Google Pro Tip: Use Back-of-the-envelope-calculations to Choose the Best Design
Wednesday, January 26, 2011 at 8:44AM
Todd Hoff in Strategy, google

How do you know which is the "best" design for a given problem? If, for example, you were given the problem of generating an image search results page of 30 thumbnails, would you load images sequentially? In parallel? Would you cache? How would you decide?

If you could harness the power of the multiverse you could try every possible option in the design space and see which worked best. But that's crazy impractical, isn't it?

Another option is to consider the order of various algorithm alternatives. As a prophet for the Golden Age of Computational Thinking, Google would definitely do this, but what else might Google do?

Use Back-of-the-envelope Calculations to Evaluate Different Designs

Jeff Dean, Head of Google's School of Infrastructure Wizardry—instrumental in many of Google's key systems: ad serving, BigTable; search, MapReduce, ProtocolBuffers—advocates evaluating different designs using back-of-the-envelope calculations. He gives the full story in this Stanford video presentation.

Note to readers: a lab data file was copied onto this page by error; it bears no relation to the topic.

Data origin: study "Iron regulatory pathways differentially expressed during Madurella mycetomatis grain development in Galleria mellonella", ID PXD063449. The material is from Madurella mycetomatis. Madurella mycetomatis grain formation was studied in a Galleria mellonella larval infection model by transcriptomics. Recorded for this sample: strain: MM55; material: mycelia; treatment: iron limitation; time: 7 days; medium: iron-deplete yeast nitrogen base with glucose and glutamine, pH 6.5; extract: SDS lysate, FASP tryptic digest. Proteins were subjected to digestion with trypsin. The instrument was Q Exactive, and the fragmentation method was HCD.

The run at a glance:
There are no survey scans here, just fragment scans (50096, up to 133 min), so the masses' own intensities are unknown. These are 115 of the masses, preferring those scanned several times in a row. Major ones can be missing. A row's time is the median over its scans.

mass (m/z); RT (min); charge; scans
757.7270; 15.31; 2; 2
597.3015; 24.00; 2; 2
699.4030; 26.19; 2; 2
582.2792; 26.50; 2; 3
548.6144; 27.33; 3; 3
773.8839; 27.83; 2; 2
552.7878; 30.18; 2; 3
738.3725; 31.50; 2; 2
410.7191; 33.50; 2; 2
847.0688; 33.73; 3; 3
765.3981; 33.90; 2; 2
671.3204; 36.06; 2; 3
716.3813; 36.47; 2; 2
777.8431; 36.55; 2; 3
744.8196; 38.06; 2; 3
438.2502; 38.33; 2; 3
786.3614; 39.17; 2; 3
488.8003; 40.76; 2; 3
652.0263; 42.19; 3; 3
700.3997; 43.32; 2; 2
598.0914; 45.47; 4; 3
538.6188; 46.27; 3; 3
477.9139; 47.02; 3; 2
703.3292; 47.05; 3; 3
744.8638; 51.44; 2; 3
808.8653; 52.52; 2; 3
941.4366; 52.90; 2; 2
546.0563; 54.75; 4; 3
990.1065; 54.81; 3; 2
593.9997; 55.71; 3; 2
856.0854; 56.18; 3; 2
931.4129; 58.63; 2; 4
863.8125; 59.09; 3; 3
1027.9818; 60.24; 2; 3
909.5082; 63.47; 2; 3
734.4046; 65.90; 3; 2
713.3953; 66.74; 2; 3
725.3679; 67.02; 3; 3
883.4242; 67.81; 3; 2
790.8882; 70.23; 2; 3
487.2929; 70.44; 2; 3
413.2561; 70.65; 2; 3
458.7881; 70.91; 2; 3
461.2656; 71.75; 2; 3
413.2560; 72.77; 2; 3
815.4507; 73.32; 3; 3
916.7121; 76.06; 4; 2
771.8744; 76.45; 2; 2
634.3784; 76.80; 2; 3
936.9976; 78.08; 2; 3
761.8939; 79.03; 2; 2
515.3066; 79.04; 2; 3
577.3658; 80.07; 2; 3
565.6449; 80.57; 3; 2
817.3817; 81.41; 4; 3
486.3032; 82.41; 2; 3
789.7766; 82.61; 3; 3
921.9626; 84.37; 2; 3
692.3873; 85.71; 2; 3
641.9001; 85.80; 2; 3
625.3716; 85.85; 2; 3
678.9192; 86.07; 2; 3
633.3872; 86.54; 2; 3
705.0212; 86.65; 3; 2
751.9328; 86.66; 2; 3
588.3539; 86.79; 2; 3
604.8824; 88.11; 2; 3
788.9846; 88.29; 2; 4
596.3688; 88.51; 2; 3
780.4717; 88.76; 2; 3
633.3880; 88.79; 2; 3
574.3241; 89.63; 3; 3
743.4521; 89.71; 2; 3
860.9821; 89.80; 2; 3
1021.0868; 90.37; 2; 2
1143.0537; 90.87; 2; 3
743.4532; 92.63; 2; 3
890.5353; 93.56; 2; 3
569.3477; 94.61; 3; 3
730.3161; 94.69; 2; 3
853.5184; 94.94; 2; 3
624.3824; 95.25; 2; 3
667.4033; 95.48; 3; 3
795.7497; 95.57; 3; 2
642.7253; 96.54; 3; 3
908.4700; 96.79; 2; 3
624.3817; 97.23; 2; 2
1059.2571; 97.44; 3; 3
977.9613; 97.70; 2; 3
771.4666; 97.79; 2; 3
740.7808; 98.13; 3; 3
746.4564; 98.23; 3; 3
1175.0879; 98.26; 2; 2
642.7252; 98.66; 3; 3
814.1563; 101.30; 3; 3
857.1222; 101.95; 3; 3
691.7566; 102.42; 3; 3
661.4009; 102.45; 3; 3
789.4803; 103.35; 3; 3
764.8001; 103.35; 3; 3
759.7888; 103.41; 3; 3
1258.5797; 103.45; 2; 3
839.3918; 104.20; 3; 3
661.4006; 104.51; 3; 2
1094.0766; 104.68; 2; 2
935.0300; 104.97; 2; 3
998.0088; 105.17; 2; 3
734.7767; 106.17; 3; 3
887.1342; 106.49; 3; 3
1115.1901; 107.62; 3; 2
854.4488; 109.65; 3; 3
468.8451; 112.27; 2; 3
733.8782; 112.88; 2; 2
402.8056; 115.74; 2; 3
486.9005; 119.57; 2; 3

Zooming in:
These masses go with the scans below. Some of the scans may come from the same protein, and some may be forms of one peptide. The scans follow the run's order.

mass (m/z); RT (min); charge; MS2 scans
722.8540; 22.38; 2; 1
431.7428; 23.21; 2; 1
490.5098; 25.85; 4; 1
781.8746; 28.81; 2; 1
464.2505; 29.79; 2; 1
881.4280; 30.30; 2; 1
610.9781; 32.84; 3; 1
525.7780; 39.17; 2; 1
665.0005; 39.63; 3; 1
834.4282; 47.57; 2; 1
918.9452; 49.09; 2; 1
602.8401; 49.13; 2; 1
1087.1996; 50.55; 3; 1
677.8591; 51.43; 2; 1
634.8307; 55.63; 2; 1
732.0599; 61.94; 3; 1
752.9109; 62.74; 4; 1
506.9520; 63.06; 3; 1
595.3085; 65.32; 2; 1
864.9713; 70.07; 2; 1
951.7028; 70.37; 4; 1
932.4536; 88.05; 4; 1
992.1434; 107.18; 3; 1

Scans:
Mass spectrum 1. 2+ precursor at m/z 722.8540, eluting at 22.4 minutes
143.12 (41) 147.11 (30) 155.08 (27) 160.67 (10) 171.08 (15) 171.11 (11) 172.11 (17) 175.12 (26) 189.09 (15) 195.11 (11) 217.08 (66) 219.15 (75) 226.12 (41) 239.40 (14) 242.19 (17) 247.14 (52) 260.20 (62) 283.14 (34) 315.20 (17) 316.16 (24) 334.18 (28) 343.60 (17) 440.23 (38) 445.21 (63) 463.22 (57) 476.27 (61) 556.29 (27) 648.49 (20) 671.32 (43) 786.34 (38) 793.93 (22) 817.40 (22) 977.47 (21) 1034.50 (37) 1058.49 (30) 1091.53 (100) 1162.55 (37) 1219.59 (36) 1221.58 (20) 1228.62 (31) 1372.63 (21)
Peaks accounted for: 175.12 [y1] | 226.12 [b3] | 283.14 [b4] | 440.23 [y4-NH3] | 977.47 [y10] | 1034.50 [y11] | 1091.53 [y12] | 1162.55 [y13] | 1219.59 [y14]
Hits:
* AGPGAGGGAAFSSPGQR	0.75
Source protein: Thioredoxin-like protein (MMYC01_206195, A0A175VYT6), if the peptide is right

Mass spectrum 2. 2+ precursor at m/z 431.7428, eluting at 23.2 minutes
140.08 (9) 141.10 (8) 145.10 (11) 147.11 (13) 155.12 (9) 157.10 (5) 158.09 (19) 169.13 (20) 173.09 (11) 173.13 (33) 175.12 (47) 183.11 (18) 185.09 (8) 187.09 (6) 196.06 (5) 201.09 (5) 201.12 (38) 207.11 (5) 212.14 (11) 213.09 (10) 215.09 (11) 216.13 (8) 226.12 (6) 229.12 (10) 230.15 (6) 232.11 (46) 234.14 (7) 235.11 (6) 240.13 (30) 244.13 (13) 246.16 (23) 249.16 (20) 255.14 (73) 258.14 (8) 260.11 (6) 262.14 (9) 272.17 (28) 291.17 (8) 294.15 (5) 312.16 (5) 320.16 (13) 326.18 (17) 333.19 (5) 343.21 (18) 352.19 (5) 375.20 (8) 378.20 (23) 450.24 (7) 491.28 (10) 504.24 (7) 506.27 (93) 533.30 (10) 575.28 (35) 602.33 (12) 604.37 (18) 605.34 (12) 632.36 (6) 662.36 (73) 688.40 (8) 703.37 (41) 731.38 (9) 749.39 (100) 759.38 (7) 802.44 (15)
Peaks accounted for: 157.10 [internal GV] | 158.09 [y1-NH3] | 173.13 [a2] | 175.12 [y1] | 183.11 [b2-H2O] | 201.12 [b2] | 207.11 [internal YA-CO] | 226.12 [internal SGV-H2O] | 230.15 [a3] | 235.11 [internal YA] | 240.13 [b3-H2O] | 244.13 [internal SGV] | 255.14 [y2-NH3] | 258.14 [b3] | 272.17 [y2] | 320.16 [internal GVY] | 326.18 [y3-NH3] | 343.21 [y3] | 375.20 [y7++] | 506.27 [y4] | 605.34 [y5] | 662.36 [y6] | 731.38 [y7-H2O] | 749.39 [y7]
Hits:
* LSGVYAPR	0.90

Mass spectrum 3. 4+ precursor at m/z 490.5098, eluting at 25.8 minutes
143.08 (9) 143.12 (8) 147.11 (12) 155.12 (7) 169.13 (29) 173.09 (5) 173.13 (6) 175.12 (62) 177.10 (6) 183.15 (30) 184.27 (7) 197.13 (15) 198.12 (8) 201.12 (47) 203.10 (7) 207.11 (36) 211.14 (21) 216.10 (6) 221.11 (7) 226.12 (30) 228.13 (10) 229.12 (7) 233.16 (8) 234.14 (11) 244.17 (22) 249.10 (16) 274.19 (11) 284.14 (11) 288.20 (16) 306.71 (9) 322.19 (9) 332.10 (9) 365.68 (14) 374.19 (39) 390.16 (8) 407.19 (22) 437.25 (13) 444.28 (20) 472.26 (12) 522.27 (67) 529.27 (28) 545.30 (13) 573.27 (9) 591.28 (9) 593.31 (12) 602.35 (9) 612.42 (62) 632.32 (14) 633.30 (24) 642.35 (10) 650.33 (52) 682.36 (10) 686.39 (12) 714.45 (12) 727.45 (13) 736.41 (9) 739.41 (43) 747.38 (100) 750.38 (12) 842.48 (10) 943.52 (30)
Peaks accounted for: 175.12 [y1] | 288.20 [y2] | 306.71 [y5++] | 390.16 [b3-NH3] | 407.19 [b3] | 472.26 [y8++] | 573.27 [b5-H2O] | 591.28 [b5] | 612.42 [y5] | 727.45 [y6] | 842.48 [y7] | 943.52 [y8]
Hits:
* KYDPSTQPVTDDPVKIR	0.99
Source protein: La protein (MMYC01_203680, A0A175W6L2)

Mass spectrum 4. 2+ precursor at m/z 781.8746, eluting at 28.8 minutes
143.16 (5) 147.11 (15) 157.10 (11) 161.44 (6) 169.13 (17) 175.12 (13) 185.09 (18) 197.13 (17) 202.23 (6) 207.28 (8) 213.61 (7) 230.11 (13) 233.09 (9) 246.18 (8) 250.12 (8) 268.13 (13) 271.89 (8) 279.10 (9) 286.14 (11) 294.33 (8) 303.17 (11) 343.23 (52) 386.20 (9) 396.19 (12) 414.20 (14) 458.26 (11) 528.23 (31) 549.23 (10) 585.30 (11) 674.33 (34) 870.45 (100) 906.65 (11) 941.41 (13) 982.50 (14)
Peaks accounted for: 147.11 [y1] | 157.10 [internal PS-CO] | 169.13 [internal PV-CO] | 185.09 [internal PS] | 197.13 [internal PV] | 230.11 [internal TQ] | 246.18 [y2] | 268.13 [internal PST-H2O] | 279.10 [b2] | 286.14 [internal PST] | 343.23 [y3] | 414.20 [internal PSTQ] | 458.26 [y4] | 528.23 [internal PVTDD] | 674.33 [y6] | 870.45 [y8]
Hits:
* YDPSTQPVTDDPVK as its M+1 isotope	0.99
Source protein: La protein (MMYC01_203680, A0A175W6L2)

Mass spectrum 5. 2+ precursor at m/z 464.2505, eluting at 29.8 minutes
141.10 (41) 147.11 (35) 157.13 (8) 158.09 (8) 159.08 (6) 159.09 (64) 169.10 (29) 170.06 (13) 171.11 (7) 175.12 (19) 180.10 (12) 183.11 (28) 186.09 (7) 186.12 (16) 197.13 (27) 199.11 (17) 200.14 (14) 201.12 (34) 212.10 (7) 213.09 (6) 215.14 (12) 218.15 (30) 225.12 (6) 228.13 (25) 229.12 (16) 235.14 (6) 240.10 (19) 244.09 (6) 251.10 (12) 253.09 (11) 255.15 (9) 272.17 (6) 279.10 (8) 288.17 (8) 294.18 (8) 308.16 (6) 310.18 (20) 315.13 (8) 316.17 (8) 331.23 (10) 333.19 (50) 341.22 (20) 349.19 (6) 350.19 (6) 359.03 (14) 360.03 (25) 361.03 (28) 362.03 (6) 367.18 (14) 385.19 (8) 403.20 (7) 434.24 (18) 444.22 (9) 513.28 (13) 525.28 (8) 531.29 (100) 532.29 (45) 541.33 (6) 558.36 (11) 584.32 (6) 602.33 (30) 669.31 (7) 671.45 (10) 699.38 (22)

Back-of-the-envelope calculations are estimates you create using a combination of thought experiments and common performance numbers to a get a good feel for which designs will meet your requirements. Dr. Dean thinks an important skill for every software engineer is the ability to estimate the performance of alternative systems, using back of the envelope calculations, without having to build them. 

He gives a great example of the process in the video, but first...

Numbers Everyone Should Know

To evaluate design alternatives you first need a good sense of how long typical operations will take. Dr. Dean gives this list:

Some things to notice:

Example: Generate Image Results Page of 30 Thumbnails

The is the example given in the video. Two design alternatives are used as design thought experiments.

Design 1 - Serial 

Design 2 - Parallel 

  • Issue reads in parallel.
  • Performance: 10 ms/seek + 256K read / 30 MB/s = 18ms
  • There will be variance from the disk reads, so the more likely time is 30-60ms

Which design is best? It depends on you requirements, but given the back-of-the-envelope calculations you have a quick way to compare them without building them.

Now you have a framework for asking yourself other design questions and comparing different design variations:

To make these estimates realistic you'll have to know the performance of your services. If there is an unknown variable then perhaps you could rapidly prototype just that part to settle the question.  To know if caching is a good design alternative, for example, you'll have to know how long it takes to write into your cache.

Lessons Learned

I personally quite like this approach. It seems much more grounded in the end-to-end nature of a system than is common. The practice today is to focus on the trickeration of various algorithms, which are really a researchable and pluggable part of this larger, more holistic analysis.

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